Twinkle

Shannon carried a bag of garbage to the row of cans by the sidewalk. She shoved the garbage into an overflowing can, waved a fly away and turned about. She paused to look at the apartment building where she lived. The poor place was all she could afford. The front yard was nothing but bare dirt and weeds.

She looked down at the dirt. A single dandelion grew by her feet.

A child’s rhyme entered Shannon’s mind.

Twinkle, twinkle, little star,
How I wonder what you are.

Shannon, her eyes fixed on the small yellow bloom, suddenly realized that the star-like dandelion was made of sunshine. It had grown from the sun’s light and warmth.

And somehow, grown from sunshine, too, was the busy worker bee searching the small flower for pollen.

And birthed from the sun’s heart was the nearby chestnut tree whose roots had badly cracked the sidewalk. And the flighty little birds that perched for a moment in its branches.

Shannon stared across the dirt toward her apartment building.

She blinked at late afternoon sunlight reflecting from the building’s half open windows. They appeared like half open eyes. Suddenly she remembered a thing she had learned once upon a time. Stars had made everything in the world. Even her home.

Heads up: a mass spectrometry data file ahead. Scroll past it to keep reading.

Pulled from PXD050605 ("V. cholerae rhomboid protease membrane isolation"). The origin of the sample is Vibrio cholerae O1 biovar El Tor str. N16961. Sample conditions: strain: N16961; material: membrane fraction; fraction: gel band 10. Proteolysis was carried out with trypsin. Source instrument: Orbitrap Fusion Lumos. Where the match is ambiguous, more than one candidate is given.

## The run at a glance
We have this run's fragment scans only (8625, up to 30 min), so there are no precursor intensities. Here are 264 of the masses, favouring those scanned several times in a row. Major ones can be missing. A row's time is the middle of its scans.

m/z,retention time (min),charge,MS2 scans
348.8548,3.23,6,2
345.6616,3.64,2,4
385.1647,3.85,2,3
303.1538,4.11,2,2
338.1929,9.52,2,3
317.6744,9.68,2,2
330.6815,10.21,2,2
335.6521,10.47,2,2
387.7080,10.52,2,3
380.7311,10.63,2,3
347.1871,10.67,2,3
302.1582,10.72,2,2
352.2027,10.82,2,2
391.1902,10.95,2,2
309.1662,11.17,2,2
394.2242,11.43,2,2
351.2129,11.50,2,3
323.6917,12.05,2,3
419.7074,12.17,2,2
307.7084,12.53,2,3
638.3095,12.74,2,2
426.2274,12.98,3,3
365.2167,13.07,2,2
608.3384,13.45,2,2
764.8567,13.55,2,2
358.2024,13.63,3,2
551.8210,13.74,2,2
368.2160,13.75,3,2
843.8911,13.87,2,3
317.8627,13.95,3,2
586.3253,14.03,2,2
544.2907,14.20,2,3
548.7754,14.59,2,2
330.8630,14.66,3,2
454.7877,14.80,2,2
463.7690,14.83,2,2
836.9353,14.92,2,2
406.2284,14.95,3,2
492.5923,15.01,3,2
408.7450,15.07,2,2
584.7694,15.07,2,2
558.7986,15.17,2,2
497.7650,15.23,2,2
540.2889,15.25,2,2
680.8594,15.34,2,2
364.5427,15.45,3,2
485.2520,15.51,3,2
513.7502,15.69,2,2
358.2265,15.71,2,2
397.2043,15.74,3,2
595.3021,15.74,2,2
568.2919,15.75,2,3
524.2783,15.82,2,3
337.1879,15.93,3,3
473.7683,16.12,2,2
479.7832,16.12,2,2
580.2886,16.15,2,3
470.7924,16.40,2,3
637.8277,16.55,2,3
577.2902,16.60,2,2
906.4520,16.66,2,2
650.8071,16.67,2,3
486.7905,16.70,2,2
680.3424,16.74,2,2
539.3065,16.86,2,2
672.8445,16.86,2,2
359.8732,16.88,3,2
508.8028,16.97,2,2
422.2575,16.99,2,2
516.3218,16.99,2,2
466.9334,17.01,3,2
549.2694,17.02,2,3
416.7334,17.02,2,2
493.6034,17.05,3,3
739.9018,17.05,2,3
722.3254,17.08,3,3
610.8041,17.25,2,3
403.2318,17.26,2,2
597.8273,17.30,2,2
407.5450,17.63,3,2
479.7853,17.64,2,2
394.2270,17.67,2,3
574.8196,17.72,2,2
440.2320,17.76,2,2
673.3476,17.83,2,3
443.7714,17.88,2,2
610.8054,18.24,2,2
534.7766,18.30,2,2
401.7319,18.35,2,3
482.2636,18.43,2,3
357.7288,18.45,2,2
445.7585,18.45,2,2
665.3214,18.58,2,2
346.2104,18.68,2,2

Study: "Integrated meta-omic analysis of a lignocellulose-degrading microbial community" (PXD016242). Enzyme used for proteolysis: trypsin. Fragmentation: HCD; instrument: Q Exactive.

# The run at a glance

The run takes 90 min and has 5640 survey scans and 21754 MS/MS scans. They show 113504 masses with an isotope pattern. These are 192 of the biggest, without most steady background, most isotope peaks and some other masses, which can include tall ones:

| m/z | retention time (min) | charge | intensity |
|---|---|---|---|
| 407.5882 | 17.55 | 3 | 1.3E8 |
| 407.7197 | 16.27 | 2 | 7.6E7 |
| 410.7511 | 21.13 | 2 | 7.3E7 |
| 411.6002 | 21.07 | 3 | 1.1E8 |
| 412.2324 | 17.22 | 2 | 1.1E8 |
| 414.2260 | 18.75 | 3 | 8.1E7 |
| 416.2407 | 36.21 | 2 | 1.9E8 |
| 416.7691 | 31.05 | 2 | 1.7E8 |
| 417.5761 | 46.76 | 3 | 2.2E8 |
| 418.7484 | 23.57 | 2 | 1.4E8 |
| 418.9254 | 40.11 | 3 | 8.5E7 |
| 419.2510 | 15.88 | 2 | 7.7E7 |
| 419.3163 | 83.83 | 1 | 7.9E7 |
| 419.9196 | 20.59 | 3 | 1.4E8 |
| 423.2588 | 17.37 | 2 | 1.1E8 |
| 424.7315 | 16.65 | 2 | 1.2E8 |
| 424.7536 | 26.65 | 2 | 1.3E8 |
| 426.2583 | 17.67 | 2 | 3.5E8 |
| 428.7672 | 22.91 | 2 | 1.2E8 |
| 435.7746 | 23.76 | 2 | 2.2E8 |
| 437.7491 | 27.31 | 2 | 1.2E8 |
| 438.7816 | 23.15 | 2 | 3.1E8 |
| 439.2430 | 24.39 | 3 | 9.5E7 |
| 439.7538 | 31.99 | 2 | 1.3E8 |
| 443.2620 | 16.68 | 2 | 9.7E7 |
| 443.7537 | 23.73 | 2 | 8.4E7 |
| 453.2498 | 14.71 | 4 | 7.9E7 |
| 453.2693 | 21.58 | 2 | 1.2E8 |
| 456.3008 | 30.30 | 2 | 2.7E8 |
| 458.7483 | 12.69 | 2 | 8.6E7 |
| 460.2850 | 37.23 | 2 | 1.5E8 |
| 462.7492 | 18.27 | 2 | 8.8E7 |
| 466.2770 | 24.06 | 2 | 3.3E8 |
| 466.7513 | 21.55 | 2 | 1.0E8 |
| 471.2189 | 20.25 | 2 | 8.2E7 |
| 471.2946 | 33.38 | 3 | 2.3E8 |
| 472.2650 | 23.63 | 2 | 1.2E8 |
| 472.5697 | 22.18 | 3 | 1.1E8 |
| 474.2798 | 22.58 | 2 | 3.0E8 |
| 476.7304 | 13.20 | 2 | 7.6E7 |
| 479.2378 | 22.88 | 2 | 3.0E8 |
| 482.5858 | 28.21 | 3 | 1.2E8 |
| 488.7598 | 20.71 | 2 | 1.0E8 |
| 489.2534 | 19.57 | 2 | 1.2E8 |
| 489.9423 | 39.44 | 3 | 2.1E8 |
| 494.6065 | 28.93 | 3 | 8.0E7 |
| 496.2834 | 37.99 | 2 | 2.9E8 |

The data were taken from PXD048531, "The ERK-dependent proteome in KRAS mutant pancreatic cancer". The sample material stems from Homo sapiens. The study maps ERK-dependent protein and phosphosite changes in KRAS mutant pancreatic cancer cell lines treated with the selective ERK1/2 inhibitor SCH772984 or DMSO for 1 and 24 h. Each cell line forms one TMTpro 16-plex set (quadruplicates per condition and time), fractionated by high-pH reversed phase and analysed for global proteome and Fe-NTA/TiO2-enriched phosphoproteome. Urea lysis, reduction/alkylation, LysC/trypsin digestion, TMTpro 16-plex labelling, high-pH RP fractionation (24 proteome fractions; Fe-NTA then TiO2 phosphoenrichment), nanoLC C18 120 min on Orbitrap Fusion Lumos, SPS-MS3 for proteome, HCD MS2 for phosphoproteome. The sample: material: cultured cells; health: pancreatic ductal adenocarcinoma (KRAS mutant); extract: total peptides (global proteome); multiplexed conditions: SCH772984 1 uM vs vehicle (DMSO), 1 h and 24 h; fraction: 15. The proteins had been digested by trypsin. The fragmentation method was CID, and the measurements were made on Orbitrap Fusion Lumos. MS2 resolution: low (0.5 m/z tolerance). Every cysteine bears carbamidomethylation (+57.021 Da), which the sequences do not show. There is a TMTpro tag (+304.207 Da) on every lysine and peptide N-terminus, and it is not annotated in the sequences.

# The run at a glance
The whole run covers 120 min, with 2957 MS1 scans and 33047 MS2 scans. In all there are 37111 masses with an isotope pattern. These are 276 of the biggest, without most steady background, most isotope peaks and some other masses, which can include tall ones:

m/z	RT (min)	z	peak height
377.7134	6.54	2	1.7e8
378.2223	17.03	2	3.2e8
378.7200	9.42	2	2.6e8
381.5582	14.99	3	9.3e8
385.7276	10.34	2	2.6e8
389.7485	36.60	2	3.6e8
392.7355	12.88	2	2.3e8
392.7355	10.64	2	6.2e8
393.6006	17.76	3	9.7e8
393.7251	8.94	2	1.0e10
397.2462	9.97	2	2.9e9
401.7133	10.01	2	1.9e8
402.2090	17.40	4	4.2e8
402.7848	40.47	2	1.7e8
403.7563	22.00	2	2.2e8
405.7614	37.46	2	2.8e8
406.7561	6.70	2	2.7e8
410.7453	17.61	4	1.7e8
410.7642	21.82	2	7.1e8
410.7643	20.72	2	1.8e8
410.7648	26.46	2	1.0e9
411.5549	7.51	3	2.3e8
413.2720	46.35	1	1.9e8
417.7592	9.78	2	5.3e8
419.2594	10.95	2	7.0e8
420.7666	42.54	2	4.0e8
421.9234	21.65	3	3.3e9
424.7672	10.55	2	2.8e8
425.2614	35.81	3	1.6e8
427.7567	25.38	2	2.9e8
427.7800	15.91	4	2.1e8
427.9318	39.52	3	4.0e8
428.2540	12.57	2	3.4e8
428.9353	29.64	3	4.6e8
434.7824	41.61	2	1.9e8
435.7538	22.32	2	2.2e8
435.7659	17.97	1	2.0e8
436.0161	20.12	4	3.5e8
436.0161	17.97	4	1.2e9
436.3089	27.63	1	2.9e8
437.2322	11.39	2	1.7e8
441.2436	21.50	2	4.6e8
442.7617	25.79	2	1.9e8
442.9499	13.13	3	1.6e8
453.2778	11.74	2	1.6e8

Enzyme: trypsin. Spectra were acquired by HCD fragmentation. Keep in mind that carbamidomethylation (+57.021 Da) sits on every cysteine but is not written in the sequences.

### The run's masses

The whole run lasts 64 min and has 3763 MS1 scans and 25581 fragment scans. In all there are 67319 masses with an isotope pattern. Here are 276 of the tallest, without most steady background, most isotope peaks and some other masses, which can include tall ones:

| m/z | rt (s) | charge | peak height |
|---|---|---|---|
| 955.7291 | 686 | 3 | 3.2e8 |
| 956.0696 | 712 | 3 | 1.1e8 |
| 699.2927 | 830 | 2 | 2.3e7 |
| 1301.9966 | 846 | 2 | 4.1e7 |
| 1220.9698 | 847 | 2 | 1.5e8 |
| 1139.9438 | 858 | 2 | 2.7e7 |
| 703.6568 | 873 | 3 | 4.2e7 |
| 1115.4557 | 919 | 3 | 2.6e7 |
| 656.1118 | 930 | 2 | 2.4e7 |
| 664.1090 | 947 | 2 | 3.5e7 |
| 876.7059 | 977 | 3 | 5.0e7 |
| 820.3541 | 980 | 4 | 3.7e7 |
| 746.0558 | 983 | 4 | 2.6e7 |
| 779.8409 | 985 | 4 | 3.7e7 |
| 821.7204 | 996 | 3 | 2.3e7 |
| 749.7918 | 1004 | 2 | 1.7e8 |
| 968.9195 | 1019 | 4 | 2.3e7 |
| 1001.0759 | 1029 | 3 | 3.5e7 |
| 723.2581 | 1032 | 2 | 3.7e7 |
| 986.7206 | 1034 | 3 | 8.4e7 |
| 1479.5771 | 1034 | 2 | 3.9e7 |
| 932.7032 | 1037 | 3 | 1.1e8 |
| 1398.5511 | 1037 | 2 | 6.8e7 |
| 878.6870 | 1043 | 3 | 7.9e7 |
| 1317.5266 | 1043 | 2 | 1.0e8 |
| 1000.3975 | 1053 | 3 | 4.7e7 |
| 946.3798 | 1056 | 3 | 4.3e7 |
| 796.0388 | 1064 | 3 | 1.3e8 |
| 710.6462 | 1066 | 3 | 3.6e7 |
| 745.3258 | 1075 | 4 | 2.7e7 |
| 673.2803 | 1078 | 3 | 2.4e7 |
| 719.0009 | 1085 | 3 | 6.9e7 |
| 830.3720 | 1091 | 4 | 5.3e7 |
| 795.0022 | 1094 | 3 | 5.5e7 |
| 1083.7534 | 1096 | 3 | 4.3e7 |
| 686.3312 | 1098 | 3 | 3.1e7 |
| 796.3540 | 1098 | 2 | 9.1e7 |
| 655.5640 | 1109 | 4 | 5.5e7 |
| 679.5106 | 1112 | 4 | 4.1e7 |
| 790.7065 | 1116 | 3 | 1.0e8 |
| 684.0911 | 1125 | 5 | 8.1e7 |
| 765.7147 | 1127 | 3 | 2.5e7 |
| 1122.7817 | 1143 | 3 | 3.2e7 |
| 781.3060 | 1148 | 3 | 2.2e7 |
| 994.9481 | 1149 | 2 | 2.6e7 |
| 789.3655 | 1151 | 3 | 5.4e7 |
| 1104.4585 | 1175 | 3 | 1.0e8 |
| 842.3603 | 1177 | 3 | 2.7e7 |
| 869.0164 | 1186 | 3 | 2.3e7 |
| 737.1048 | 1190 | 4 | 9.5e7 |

The furnaces of an ancient star had forged every element of the building: the half open windows, the peeling paint, the creaky wooden steps leading to the porch, the potted geraniums and tinkling wind chime. A star had created the ordinary buildings to her right and to her left, and the building across the street.

A star had created the complete world around her. From a child’s small red rubber ball that had been dropped and lost near the single dandelion, to sprouting green weeds around it, to the talking, smiling people who were walking their Yorkshire Terrier down the cracked sidewalk.

A star had created all that was and might be.

She regarded the dandelion.

Twinkle, twinkle, little star,
How I wonder what you are.

A Heart That Would Not End

The faraway sound was familiar, but strange.

“What’s that?” asked the child.

Holding hands with a grown-up, the child circled around the bubbling fountain and arrived at a bench near the Natural History Museum, where a man sat playing a didgeridoo.

Others stood by listening.

A strange, pulsing sound rose from the speaking end of the didgeridoo. It was like the rhythm of the ocean. Like the beating of a heart.

The man’s cheeks swelled as he breathed life through the instrument. The slightly crooked didgeridoo, painted from one end to the other with blue moons and yellow stars, was simply the hollow trunk of a young tree. With his lungs the man produced an ancient music that was resonant, churning, pulsing, surging.

Surging, surging, echoing, echoing.

The child ran a few steps forward, halted within arm’s reach of the magic.

The music never paused or faltered. The man didn’t stop. His eyes were half-closed and turned inward as his head swayed and lungs worked. His cheeks swelled. Beads of sweat made his face gleam. Suddenly the man’s eyes opened wide and he looked directly at the child. An eye winked.

The child laughed and dropped down to the ground to look up into the open end of the didgeridoo. From fallen leaves the child peered up toward the source of the strange music, into the darkness of the singing tree, searching.